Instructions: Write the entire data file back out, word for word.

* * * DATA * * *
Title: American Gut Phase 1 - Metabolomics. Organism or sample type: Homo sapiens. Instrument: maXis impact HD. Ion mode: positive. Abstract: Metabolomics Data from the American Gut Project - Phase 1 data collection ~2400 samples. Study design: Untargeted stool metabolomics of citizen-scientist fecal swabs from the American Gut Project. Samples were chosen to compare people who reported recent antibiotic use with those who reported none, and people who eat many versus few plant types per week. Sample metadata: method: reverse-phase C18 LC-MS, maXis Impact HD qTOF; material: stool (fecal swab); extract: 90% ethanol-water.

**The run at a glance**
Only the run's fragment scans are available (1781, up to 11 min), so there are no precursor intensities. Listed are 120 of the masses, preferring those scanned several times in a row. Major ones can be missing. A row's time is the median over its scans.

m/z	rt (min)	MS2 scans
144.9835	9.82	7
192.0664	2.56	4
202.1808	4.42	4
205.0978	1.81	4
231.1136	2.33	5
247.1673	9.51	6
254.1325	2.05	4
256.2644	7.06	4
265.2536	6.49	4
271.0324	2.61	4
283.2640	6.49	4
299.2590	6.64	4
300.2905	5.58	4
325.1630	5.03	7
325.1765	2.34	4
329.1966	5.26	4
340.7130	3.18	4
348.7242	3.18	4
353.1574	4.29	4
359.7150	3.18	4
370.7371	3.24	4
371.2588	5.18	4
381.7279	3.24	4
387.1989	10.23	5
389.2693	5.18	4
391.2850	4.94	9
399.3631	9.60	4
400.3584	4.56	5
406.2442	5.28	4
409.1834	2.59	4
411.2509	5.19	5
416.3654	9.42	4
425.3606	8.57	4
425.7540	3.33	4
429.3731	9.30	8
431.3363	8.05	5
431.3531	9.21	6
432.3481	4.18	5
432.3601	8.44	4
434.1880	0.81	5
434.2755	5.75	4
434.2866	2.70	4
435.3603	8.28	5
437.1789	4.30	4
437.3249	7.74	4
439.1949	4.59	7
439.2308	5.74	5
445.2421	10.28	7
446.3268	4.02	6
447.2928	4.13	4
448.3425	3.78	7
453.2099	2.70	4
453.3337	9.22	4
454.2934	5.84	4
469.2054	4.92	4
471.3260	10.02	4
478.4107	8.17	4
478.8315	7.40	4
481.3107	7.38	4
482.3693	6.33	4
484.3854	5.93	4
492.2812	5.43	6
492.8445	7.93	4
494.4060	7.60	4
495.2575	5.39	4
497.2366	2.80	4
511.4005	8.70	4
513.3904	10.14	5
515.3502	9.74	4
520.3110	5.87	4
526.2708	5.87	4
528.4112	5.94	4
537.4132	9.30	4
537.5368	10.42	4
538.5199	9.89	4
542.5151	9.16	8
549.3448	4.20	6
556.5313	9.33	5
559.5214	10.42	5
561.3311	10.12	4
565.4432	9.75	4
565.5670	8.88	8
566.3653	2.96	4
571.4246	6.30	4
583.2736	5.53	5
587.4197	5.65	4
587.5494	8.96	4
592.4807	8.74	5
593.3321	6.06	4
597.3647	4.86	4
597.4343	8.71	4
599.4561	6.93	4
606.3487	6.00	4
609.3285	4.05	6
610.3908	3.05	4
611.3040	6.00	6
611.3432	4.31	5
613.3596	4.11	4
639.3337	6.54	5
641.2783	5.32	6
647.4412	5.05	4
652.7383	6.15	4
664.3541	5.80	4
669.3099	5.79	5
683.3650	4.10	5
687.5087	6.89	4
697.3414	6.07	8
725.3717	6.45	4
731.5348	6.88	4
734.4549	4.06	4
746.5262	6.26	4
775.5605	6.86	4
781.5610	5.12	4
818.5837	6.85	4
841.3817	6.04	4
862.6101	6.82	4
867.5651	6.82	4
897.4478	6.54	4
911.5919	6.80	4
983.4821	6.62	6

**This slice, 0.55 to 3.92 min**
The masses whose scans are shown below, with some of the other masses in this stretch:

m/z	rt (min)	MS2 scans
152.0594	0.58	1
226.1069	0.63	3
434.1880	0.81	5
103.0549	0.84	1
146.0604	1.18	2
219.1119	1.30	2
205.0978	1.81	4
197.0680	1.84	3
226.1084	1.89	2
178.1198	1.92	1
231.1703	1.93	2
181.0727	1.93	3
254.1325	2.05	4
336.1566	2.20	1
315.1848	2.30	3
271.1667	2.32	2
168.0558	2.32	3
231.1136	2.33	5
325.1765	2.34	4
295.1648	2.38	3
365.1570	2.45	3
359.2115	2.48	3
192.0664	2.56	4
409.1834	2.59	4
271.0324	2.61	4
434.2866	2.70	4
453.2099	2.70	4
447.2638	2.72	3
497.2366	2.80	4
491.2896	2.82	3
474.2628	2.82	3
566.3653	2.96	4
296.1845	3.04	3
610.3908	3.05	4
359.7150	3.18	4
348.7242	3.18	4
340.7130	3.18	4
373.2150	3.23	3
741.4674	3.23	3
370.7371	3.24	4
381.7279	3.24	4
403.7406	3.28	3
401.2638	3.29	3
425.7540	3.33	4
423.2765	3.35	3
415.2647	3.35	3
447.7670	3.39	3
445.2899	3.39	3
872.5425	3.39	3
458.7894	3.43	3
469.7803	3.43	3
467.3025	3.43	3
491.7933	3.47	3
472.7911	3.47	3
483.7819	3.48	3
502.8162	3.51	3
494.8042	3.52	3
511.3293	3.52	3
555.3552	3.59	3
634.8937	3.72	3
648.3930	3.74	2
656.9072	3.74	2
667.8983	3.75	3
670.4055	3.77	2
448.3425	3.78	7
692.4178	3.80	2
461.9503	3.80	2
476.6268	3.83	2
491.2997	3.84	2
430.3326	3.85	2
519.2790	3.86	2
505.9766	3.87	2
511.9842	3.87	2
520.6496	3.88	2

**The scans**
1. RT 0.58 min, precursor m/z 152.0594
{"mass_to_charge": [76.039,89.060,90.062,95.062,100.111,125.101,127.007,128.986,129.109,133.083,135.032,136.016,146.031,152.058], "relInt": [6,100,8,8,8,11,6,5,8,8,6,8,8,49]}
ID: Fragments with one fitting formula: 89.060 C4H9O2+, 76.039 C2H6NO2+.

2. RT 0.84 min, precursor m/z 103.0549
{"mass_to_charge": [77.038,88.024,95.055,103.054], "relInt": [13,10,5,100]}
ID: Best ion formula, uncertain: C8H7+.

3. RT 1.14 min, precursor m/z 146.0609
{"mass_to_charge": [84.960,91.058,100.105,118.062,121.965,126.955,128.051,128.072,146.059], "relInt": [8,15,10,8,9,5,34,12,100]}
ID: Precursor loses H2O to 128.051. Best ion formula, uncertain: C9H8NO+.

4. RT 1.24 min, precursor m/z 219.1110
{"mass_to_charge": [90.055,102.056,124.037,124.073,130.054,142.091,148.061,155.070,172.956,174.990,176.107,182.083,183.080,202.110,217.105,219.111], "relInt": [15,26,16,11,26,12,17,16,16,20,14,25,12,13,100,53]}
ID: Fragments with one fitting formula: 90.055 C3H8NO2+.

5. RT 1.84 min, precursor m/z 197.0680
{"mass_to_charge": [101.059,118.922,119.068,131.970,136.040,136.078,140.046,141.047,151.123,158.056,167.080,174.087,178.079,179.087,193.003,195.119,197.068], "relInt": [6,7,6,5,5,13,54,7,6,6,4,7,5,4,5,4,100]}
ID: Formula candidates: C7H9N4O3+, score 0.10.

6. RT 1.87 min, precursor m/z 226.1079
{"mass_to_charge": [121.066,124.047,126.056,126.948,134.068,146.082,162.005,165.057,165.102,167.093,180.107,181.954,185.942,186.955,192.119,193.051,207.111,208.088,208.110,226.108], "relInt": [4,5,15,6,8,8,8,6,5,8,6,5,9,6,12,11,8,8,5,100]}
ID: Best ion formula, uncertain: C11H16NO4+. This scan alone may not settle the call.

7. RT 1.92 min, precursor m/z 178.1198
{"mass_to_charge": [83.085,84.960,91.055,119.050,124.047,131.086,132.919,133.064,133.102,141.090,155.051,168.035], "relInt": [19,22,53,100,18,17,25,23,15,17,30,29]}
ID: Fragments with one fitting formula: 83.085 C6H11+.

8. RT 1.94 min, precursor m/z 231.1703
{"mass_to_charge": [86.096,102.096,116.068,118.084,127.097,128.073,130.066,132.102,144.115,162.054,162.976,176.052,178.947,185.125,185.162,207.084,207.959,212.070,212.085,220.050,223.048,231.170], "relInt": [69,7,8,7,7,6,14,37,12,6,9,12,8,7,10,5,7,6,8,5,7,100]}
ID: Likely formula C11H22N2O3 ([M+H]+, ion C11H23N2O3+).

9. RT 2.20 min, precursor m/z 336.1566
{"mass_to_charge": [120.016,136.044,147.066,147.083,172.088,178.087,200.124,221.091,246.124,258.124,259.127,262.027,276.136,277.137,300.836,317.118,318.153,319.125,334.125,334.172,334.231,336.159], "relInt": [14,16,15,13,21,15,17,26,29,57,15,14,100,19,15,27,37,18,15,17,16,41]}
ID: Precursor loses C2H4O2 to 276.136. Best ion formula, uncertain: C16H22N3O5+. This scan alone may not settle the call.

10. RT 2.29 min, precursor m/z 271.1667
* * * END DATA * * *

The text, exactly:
Title: American Gut Phase 1 - Metabolomics. Organism or sample type: Homo sapiens. Instrument: maXis impact HD. Ion mode: positive. Abstract: Metabolomics Data from the American Gut Project - Phase 1 data collection ~2400 samples. Study design: Untargeted stool metabolomics of citizen-scientist fecal swabs from the American Gut Project. Samples were chosen to compare people who reported recent antibiotic use with those who reported none, and people who eat many versus few plant types per week. Sample metadata: method: reverse-phase C18 LC-MS, maXis Impact HD qTOF; material: stool (fecal swab); extract: 90% ethanol-water.

**The run at a glance**
Only the run's fragment scans are available (1781, up to 11 min), so there are no precursor intensities. Listed are 120 of the masses, preferring those scanned several times in a row. Major ones can be missing. A row's time is the median over its scans.

m/z	rt (min)	MS2 scans
144.9835	9.82	7
192.0664	2.56	4
202.1808	4.42	4
205.0978	1.81	4
231.1136	2.33	5
247.1673	9.51	6
254.1325	2.05	4
256.2644	7.06	4
265.2536	6.49	4
271.0324	2.61	4
283.2640	6.49	4
299.2590	6.64	4
300.2905	5.58	4
325.1630	5.03	7
325.1765	2.34	4
329.1966	5.26	4
340.7130	3.18	4
348.7242	3.18	4
353.1574	4.29	4
359.7150	3.18	4
370.7371	3.24	4
371.2588	5.18	4
381.7279	3.24	4
387.1989	10.23	5
389.2693	5.18	4
391.2850	4.94	9
399.3631	9.60	4
400.3584	4.56	5
406.2442	5.28	4
409.1834	2.59	4
411.2509	5.19	5
416.3654	9.42	4
425.3606	8.57	4
425.7540	3.33	4
429.3731	9.30	8
431.3363	8.05	5
431.3531	9.21	6
432.3481	4.18	5
432.3601	8.44	4
434.1880	0.81	5
434.2755	5.75	4
434.2866	2.70	4
435.3603	8.28	5
437.1789	4.30	4
437.3249	7.74	4
439.1949	4.59	7
439.2308	5.74	5
445.2421	10.28	7
446.3268	4.02	6
447.2928	4.13	4
448.3425	3.78	7
453.2099	2.70	4
453.3337	9.22	4
454.2934	5.84	4
469.2054	4.92	4
471.3260	10.02	4
478.4107	8.17	4
478.8315	7.40	4
481.3107	7.38	4
482.3693	6.33	4
484.3854	5.93	4
492.2812	5.43	6
492.8445	7.93	4
494.4060	7.60	4
495.2575	5.39	4
497.2366	2.80	4
511.4005	8.70	4
513.3904	10.14	5
515.3502	9.74	4
520.3110	5.87	4
526.2708	5.87	4
528.4112	5.94	4
537.4132	9.30	4
537.5368	10.42	4
538.5199	9.89	4
542.5151	9.16	8
549.3448	4.20	6
556.5313	9.33	5
559.5214	10.42	5
561.3311	10.12	4
565.4432	9.75	4
565.5670	8.88	8
566.3653	2.96	4
571.4246	6.30	4
583.2736	5.53	5
587.4197	5.65	4
587.5494	8.96	4
592.4807	8.74	5
593.3321	6.06	4
597.3647	4.86	4
597.4343	8.71	4
599.4561	6.93	4
606.3487	6.00	4
609.3285	4.05	6
610.3908	3.05	4
611.3040	6.00	6
611.3432	4.31	5
613.3596	4.11	4
639.3337	6.54	5
641.2783	5.32	6
647.4412	5.05	4
652.7383	6.15	4
664.3541	5.80	4
669.3099	5.79	5
683.3650	4.10	5
687.5087	6.89	4
697.3414	6.07	8
725.3717	6.45	4
731.5348	6.88	4
734.4549	4.06	4
746.5262	6.26	4
775.5605	6.86	4
781.5610	5.12	4
818.5837	6.85	4
841.3817	6.04	4
862.6101	6.82	4
867.5651	6.82	4
897.4478	6.54	4
911.5919	6.80	4
983.4821	6.62	6

**This slice, 0.55 to 3.92 min**
The masses whose scans are shown below, with some of the other masses in this stretch:

m/z	rt (min)	MS2 scans
152.0594	0.58	1
226.1069	0.63	3
434.1880	0.81	5
103.0549	0.84	1
146.0604	1.18	2
219.1119	1.30	2
205.0978	1.81	4
197.0680	1.84	3
226.1084	1.89	2
178.1198	1.92	1
231.1703	1.93	2
181.0727	1.93	3
254.1325	2.05	4
336.1566	2.20	1
315.1848	2.30	3
271.1667	2.32	2
168.0558	2.32	3
231.1136	2.33	5
325.1765	2.34	4
295.1648	2.38	3
365.1570	2.45	3
359.2115	2.48	3
192.0664	2.56	4
409.1834	2.59	4
271.0324	2.61	4
434.2866	2.70	4
453.2099	2.70	4
447.2638	2.72	3
497.2366	2.80	4
491.2896	2.82	3
474.2628	2.82	3
566.3653	2.96	4
296.1845	3.04	3
610.3908	3.05	4
359.7150	3.18	4
348.7242	3.18	4
340.7130	3.18	4
373.2150	3.23	3
741.4674	3.23	3
370.7371	3.24	4
381.7279	3.24	4
403.7406	3.28	3
401.2638	3.29	3
425.7540	3.33	4
423.2765	3.35	3
415.2647	3.35	3
447.7670	3.39	3
445.2899	3.39	3
872.5425	3.39	3
458.7894	3.43	3
469.7803	3.43	3
467.3025	3.43	3
491.7933	3.47	3
472.7911	3.47	3
483.7819	3.48	3
502.8162	3.51	3
494.8042	3.52	3
511.3293	3.52	3
555.3552	3.59	3
634.8937	3.72	3
648.3930	3.74	2
656.9072	3.74	2
667.8983	3.75	3
670.4055	3.77	2
448.3425	3.78	7
692.4178	3.80	2
461.9503	3.80	2
476.6268	3.83	2
491.2997	3.84	2
430.3326	3.85	2
519.2790	3.86	2
505.9766	3.87	2
511.9842	3.87	2
520.6496	3.88	2

**The scans**
1. RT 0.58 min, precursor m/z 152.0594
{"mass_to_charge": [76.039,89.060,90.062,95.062,100.111,125.101,127.007,128.986,129.109,133.083,135.032,136.016,146.031,152.058], "relInt": [6,100,8,8,8,11,6,5,8,8,6,8,8,49]}
ID: Fragments with one fitting formula: 89.060 C4H9O2+, 76.039 C2H6NO2+.

2. RT 0.84 min, precursor m/z 103.0549
{"mass_to_charge": [77.038,88.024,95.055,103.054], "relInt": [13,10,5,100]}
ID: Best ion formula, uncertain: C8H7+.

3. RT 1.14 min, precursor m/z 146.0609
{"mass_to_charge": [84.960,91.058,100.105,118.062,121.965,126.955,128.051,128.072,146.059], "relInt": [8,15,10,8,9,5,34,12,100]}
ID: Precursor loses H2O to 128.051. Best ion formula, uncertain: C9H8NO+.

4. RT 1.24 min, precursor m/z 219.1110
{"mass_to_charge": [90.055,102.056,124.037,124.073,130.054,142.091,148.061,155.070,172.956,174.990,176.107,182.083,183.080,202.110,217.105,219.111], "relInt": [15,26,16,11,26,12,17,16,16,20,14,25,12,13,100,53]}
ID: Fragments with one fitting formula: 90.055 C3H8NO2+.

5. RT 1.84 min, precursor m/z 197.0680
{"mass_to_charge": [101.059,118.922,119.068,131.970,136.040,136.078,140.046,141.047,151.123,158.056,167.080,174.087,178.079,179.087,193.003,195.119,197.068], "relInt": [6,7,6,5,5,13,54,7,6,6,4,7,5,4,5,4,100]}
ID: Formula candidates: C7H9N4O3+, score 0.10.

6. RT 1.87 min, precursor m/z 226.1079
{"mass_to_charge": [121.066,124.047,126.056,126.948,134.068,146.082,162.005,165.057,165.102,167.093,180.107,181.954,185.942,186.955,192.119,193.051,207.111,208.088,208.110,226.108], "relInt": [4,5,15,6,8,8,8,6,5,8,6,5,9,6,12,11,8,8,5,100]}
ID: Best ion formula, uncertain: C11H16NO4+. This scan alone may not settle the call.

7. RT 1.92 min, precursor m/z 178.1198
{"mass_to_charge": [83.085,84.960,91.055,119.050,124.047,131.086,132.919,133.064,133.102,141.090,155.051,168.035], "relInt": [19,22,53,100,18,17,25,23,15,17,30,29]}
ID: Fragments with one fitting formula: 83.085 C6H11+.

8. RT 1.94 min, precursor m/z 231.1703
{"mass_to_charge": [86.096,102.096,116.068,118.084,127.097,128.073,130.066,132.102,144.115,162.054,162.976,176.052,178.947,185.125,185.162,207.084,207.959,212.070,212.085,220.050,223.048,231.170], "relInt": [69,7,8,7,7,6,14,37,12,6,9,12,8,7,10,5,7,6,8,5,7,100]}
ID: Likely formula C11H22N2O3 ([M+H]+, ion C11H23N2O3+).

9. RT 2.20 min, precursor m/z 336.1566
{"mass_to_charge": [120.016,136.044,147.066,147.083,172.088,178.087,200.124,221.091,246.124,258.124,259.127,262.027,276.136,277.137,300.836,317.118,318.153,319.125,334.125,334.172,334.231,336.159], "relInt": [14,16,15,13,21,15,17,26,29,57,15,14,100,19,15,27,37,18,15,17,16,41]}
ID: Precursor loses C2H4O2 to 276.136. Best ion formula, uncertain: C16H22N3O5+. This scan alone may not settle the call.

10. RT 2.29 min, precursor m/z 271.1667